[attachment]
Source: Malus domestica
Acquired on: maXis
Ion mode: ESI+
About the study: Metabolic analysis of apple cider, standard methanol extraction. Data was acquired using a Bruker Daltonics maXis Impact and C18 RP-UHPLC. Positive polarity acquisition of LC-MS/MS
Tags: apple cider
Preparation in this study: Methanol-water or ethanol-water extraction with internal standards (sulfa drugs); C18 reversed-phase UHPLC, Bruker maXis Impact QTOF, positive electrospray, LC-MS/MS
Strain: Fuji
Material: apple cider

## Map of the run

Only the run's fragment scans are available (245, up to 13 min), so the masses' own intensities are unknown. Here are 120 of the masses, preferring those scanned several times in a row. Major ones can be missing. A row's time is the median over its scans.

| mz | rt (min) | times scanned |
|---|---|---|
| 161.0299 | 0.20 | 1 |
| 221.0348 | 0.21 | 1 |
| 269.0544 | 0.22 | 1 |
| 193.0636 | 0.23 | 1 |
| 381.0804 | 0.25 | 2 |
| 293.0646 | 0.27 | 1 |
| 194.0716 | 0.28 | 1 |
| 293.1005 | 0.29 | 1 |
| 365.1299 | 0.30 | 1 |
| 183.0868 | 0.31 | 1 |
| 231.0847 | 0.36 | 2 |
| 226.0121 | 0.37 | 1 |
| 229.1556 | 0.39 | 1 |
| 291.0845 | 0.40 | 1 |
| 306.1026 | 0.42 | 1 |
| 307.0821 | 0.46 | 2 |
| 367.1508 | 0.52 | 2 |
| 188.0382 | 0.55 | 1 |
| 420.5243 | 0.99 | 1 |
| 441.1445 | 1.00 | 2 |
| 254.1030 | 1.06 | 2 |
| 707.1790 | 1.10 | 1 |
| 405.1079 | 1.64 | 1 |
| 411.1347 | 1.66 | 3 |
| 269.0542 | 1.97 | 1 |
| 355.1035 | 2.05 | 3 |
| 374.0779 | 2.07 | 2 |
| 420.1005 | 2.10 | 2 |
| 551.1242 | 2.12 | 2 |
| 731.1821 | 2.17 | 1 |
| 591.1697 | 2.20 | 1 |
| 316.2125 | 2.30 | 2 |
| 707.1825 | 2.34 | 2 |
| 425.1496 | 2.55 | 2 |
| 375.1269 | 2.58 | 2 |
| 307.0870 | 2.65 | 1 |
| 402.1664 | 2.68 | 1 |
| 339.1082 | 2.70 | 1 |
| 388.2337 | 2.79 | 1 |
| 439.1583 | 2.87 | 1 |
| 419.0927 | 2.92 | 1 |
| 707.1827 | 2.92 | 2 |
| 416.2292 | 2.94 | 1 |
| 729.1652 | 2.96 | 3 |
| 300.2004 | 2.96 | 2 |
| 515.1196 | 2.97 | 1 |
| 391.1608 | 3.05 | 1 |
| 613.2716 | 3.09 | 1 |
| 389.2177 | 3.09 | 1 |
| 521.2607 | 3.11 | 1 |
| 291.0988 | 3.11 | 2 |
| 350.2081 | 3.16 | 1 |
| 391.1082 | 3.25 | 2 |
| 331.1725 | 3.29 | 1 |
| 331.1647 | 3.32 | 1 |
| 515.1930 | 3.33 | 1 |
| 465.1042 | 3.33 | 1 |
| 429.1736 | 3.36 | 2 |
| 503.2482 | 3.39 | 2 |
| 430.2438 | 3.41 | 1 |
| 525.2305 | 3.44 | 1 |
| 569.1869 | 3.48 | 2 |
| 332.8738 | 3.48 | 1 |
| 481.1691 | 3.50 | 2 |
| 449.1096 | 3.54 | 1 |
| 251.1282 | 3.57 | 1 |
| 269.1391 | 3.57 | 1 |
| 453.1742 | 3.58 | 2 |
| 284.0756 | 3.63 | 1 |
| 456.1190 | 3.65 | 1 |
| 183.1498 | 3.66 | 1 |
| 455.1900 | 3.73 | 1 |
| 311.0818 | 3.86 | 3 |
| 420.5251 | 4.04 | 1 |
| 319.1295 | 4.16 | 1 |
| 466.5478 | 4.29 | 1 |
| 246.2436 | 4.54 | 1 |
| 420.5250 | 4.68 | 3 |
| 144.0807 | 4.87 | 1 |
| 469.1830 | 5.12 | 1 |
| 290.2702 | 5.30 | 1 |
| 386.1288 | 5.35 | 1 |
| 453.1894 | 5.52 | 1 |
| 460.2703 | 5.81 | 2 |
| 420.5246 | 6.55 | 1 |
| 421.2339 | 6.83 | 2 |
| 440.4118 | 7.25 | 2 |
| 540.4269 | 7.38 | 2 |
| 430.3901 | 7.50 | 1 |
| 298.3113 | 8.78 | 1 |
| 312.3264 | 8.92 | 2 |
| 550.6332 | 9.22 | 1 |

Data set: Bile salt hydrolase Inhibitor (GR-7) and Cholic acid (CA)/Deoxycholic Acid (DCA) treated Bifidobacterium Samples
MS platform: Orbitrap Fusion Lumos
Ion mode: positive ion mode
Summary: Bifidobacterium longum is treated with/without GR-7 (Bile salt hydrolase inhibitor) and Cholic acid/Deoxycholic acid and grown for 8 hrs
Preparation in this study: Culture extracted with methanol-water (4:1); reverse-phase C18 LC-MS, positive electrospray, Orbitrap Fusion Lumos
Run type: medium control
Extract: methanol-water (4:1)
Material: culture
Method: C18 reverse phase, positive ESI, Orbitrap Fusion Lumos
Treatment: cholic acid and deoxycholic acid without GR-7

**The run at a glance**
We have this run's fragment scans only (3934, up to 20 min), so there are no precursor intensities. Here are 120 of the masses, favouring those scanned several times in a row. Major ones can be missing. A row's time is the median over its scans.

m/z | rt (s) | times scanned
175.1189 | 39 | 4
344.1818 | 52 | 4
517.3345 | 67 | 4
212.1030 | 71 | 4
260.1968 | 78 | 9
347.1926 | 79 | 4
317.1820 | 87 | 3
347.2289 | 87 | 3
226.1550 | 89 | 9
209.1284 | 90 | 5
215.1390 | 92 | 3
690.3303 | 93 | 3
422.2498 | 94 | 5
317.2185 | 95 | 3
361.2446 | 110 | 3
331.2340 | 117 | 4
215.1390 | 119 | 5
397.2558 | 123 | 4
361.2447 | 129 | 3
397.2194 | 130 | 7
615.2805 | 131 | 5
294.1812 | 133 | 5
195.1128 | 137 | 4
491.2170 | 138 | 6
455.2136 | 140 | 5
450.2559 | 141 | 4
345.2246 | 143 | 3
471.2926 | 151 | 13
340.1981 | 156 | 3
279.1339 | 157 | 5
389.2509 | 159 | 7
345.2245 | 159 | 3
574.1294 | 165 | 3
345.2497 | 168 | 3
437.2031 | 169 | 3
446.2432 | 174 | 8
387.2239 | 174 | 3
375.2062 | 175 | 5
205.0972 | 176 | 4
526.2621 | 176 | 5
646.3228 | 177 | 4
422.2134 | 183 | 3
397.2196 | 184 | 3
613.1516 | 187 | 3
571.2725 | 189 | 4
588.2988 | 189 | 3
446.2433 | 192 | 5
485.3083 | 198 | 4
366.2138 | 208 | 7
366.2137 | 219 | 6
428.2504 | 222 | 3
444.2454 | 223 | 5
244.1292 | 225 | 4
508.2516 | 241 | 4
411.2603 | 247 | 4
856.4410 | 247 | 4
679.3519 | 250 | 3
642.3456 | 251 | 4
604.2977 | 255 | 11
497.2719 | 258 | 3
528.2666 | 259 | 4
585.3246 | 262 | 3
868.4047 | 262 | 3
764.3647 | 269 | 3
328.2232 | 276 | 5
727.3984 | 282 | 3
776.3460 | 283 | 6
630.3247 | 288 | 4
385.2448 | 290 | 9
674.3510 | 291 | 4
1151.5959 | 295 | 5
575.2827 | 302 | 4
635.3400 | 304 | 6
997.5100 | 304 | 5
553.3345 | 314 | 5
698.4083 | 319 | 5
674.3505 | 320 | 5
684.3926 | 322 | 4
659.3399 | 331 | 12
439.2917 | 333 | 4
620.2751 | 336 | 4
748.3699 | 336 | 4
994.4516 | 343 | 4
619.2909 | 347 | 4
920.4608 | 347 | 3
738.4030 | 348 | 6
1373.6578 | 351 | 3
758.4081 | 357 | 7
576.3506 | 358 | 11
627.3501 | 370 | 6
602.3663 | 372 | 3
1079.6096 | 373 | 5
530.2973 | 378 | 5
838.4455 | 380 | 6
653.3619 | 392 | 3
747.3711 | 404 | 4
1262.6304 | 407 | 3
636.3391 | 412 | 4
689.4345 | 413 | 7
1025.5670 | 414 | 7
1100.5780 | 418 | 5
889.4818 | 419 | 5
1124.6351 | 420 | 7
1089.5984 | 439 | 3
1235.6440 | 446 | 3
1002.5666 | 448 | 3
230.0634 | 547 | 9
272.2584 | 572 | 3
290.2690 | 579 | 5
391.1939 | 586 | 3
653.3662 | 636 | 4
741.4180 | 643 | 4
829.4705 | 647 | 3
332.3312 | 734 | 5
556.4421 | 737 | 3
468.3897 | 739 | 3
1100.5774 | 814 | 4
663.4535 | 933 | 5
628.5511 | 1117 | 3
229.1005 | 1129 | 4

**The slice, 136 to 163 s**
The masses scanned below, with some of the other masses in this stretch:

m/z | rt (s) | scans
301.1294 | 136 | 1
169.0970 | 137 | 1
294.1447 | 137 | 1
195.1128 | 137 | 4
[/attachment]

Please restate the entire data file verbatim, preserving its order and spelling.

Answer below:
Source: Malus domestica
Acquired on: maXis
Ion mode: ESI+
About the study: Metabolic analysis of apple cider, standard methanol extraction. Data was acquired using a Bruker Daltonics maXis Impact and C18 RP-UHPLC. Positive polarity acquisition of LC-MS/MS
Tags: apple cider
Preparation in this study: Methanol-water or ethanol-water extraction with internal standards (sulfa drugs); C18 reversed-phase UHPLC, Bruker maXis Impact QTOF, positive electrospray, LC-MS/MS
Strain: Fuji
Material: apple cider

## Map of the run

Only the run's fragment scans are available (245, up to 13 min), so the masses' own intensities are unknown. Here are 120 of the masses, preferring those scanned several times in a row. Major ones can be missing. A row's time is the median over its scans.

| mz | rt (min) | times scanned |
|---|---|---|
| 161.0299 | 0.20 | 1 |
| 221.0348 | 0.21 | 1 |
| 269.0544 | 0.22 | 1 |
| 193.0636 | 0.23 | 1 |
| 381.0804 | 0.25 | 2 |
| 293.0646 | 0.27 | 1 |
| 194.0716 | 0.28 | 1 |
| 293.1005 | 0.29 | 1 |
| 365.1299 | 0.30 | 1 |
| 183.0868 | 0.31 | 1 |
| 231.0847 | 0.36 | 2 |
| 226.0121 | 0.37 | 1 |
| 229.1556 | 0.39 | 1 |
| 291.0845 | 0.40 | 1 |
| 306.1026 | 0.42 | 1 |
| 307.0821 | 0.46 | 2 |
| 367.1508 | 0.52 | 2 |
| 188.0382 | 0.55 | 1 |
| 420.5243 | 0.99 | 1 |
| 441.1445 | 1.00 | 2 |
| 254.1030 | 1.06 | 2 |
| 707.1790 | 1.10 | 1 |
| 405.1079 | 1.64 | 1 |
| 411.1347 | 1.66 | 3 |
| 269.0542 | 1.97 | 1 |
| 355.1035 | 2.05 | 3 |
| 374.0779 | 2.07 | 2 |
| 420.1005 | 2.10 | 2 |
| 551.1242 | 2.12 | 2 |
| 731.1821 | 2.17 | 1 |
| 591.1697 | 2.20 | 1 |
| 316.2125 | 2.30 | 2 |
| 707.1825 | 2.34 | 2 |
| 425.1496 | 2.55 | 2 |
| 375.1269 | 2.58 | 2 |
| 307.0870 | 2.65 | 1 |
| 402.1664 | 2.68 | 1 |
| 339.1082 | 2.70 | 1 |
| 388.2337 | 2.79 | 1 |
| 439.1583 | 2.87 | 1 |
| 419.0927 | 2.92 | 1 |
| 707.1827 | 2.92 | 2 |
| 416.2292 | 2.94 | 1 |
| 729.1652 | 2.96 | 3 |
| 300.2004 | 2.96 | 2 |
| 515.1196 | 2.97 | 1 |
| 391.1608 | 3.05 | 1 |
| 613.2716 | 3.09 | 1 |
| 389.2177 | 3.09 | 1 |
| 521.2607 | 3.11 | 1 |
| 291.0988 | 3.11 | 2 |
| 350.2081 | 3.16 | 1 |
| 391.1082 | 3.25 | 2 |
| 331.1725 | 3.29 | 1 |
| 331.1647 | 3.32 | 1 |
| 515.1930 | 3.33 | 1 |
| 465.1042 | 3.33 | 1 |
| 429.1736 | 3.36 | 2 |
| 503.2482 | 3.39 | 2 |
| 430.2438 | 3.41 | 1 |
| 525.2305 | 3.44 | 1 |
| 569.1869 | 3.48 | 2 |
| 332.8738 | 3.48 | 1 |
| 481.1691 | 3.50 | 2 |
| 449.1096 | 3.54 | 1 |
| 251.1282 | 3.57 | 1 |
| 269.1391 | 3.57 | 1 |
| 453.1742 | 3.58 | 2 |
| 284.0756 | 3.63 | 1 |
| 456.1190 | 3.65 | 1 |
| 183.1498 | 3.66 | 1 |
| 455.1900 | 3.73 | 1 |
| 311.0818 | 3.86 | 3 |
| 420.5251 | 4.04 | 1 |
| 319.1295 | 4.16 | 1 |
| 466.5478 | 4.29 | 1 |
| 246.2436 | 4.54 | 1 |
| 420.5250 | 4.68 | 3 |
| 144.0807 | 4.87 | 1 |
| 469.1830 | 5.12 | 1 |
| 290.2702 | 5.30 | 1 |
| 386.1288 | 5.35 | 1 |
| 453.1894 | 5.52 | 1 |
| 460.2703 | 5.81 | 2 |
| 420.5246 | 6.55 | 1 |
| 421.2339 | 6.83 | 2 |
| 440.4118 | 7.25 | 2 |
| 540.4269 | 7.38 | 2 |
| 430.3901 | 7.50 | 1 |
| 298.3113 | 8.78 | 1 |
| 312.3264 | 8.92 | 2 |
| 550.6332 | 9.22 | 1 |

Data set: Bile salt hydrolase Inhibitor (GR-7) and Cholic acid (CA)/Deoxycholic Acid (DCA) treated Bifidobacterium Samples
MS platform: Orbitrap Fusion Lumos
Ion mode: positive ion mode
Summary: Bifidobacterium longum is treated with/without GR-7 (Bile salt hydrolase inhibitor) and Cholic acid/Deoxycholic acid and grown for 8 hrs
Preparation in this study: Culture extracted with methanol-water (4:1); reverse-phase C18 LC-MS, positive electrospray, Orbitrap Fusion Lumos
Run type: medium control
Extract: methanol-water (4:1)
Material: culture
Method: C18 reverse phase, positive ESI, Orbitrap Fusion Lumos
Treatment: cholic acid and deoxycholic acid without GR-7

**The run at a glance**
We have this run's fragment scans only (3934, up to 20 min), so there are no precursor intensities. Here are 120 of the masses, favouring those scanned several times in a row. Major ones can be missing. A row's time is the median over its scans.

m/z | rt (s) | times scanned
175.1189 | 39 | 4
344.1818 | 52 | 4
517.3345 | 67 | 4
212.1030 | 71 | 4
260.1968 | 78 | 9
347.1926 | 79 | 4
317.1820 | 87 | 3
347.2289 | 87 | 3
226.1550 | 89 | 9
209.1284 | 90 | 5
215.1390 | 92 | 3
690.3303 | 93 | 3
422.2498 | 94 | 5
317.2185 | 95 | 3
361.2446 | 110 | 3
331.2340 | 117 | 4
215.1390 | 119 | 5
397.2558 | 123 | 4
361.2447 | 129 | 3
397.2194 | 130 | 7
615.2805 | 131 | 5
294.1812 | 133 | 5
195.1128 | 137 | 4
491.2170 | 138 | 6
455.2136 | 140 | 5
450.2559 | 141 | 4
345.2246 | 143 | 3
471.2926 | 151 | 13
340.1981 | 156 | 3
279.1339 | 157 | 5
389.2509 | 159 | 7
345.2245 | 159 | 3
574.1294 | 165 | 3
345.2497 | 168 | 3
437.2031 | 169 | 3
446.2432 | 174 | 8
387.2239 | 174 | 3
375.2062 | 175 | 5
205.0972 | 176 | 4
526.2621 | 176 | 5
646.3228 | 177 | 4
422.2134 | 183 | 3
397.2196 | 184 | 3
613.1516 | 187 | 3
571.2725 | 189 | 4
588.2988 | 189 | 3
446.2433 | 192 | 5
485.3083 | 198 | 4
366.2138 | 208 | 7
366.2137 | 219 | 6
428.2504 | 222 | 3
444.2454 | 223 | 5
244.1292 | 225 | 4
508.2516 | 241 | 4
411.2603 | 247 | 4
856.4410 | 247 | 4
679.3519 | 250 | 3
642.3456 | 251 | 4
604.2977 | 255 | 11
497.2719 | 258 | 3
528.2666 | 259 | 4
585.3246 | 262 | 3
868.4047 | 262 | 3
764.3647 | 269 | 3
328.2232 | 276 | 5
727.3984 | 282 | 3
776.3460 | 283 | 6
630.3247 | 288 | 4
385.2448 | 290 | 9
674.3510 | 291 | 4
1151.5959 | 295 | 5
575.2827 | 302 | 4
635.3400 | 304 | 6
997.5100 | 304 | 5
553.3345 | 314 | 5
698.4083 | 319 | 5
674.3505 | 320 | 5
684.3926 | 322 | 4
659.3399 | 331 | 12
439.2917 | 333 | 4
620.2751 | 336 | 4
748.3699 | 336 | 4
994.4516 | 343 | 4
619.2909 | 347 | 4
920.4608 | 347 | 3
738.4030 | 348 | 6
1373.6578 | 351 | 3
758.4081 | 357 | 7
576.3506 | 358 | 11
627.3501 | 370 | 6
602.3663 | 372 | 3
1079.6096 | 373 | 5
530.2973 | 378 | 5
838.4455 | 380 | 6
653.3619 | 392 | 3
747.3711 | 404 | 4
1262.6304 | 407 | 3
636.3391 | 412 | 4
689.4345 | 413 | 7
1025.5670 | 414 | 7
1100.5780 | 418 | 5
889.4818 | 419 | 5
1124.6351 | 420 | 7
1089.5984 | 439 | 3
1235.6440 | 446 | 3
1002.5666 | 448 | 3
230.0634 | 547 | 9
272.2584 | 572 | 3
290.2690 | 579 | 5
391.1939 | 586 | 3
653.3662 | 636 | 4
741.4180 | 643 | 4
829.4705 | 647 | 3
332.3312 | 734 | 5
556.4421 | 737 | 3
468.3897 | 739 | 3
1100.5774 | 814 | 4
663.4535 | 933 | 5
628.5511 | 1117 | 3
229.1005 | 1129 | 4

**The slice, 136 to 163 s**
The masses scanned below, with some of the other masses in this stretch:

m/z | rt (s) | scans
301.1294 | 136 | 1
169.0970 | 137 | 1
294.1447 | 137 | 1
195.1128 | 137 | 4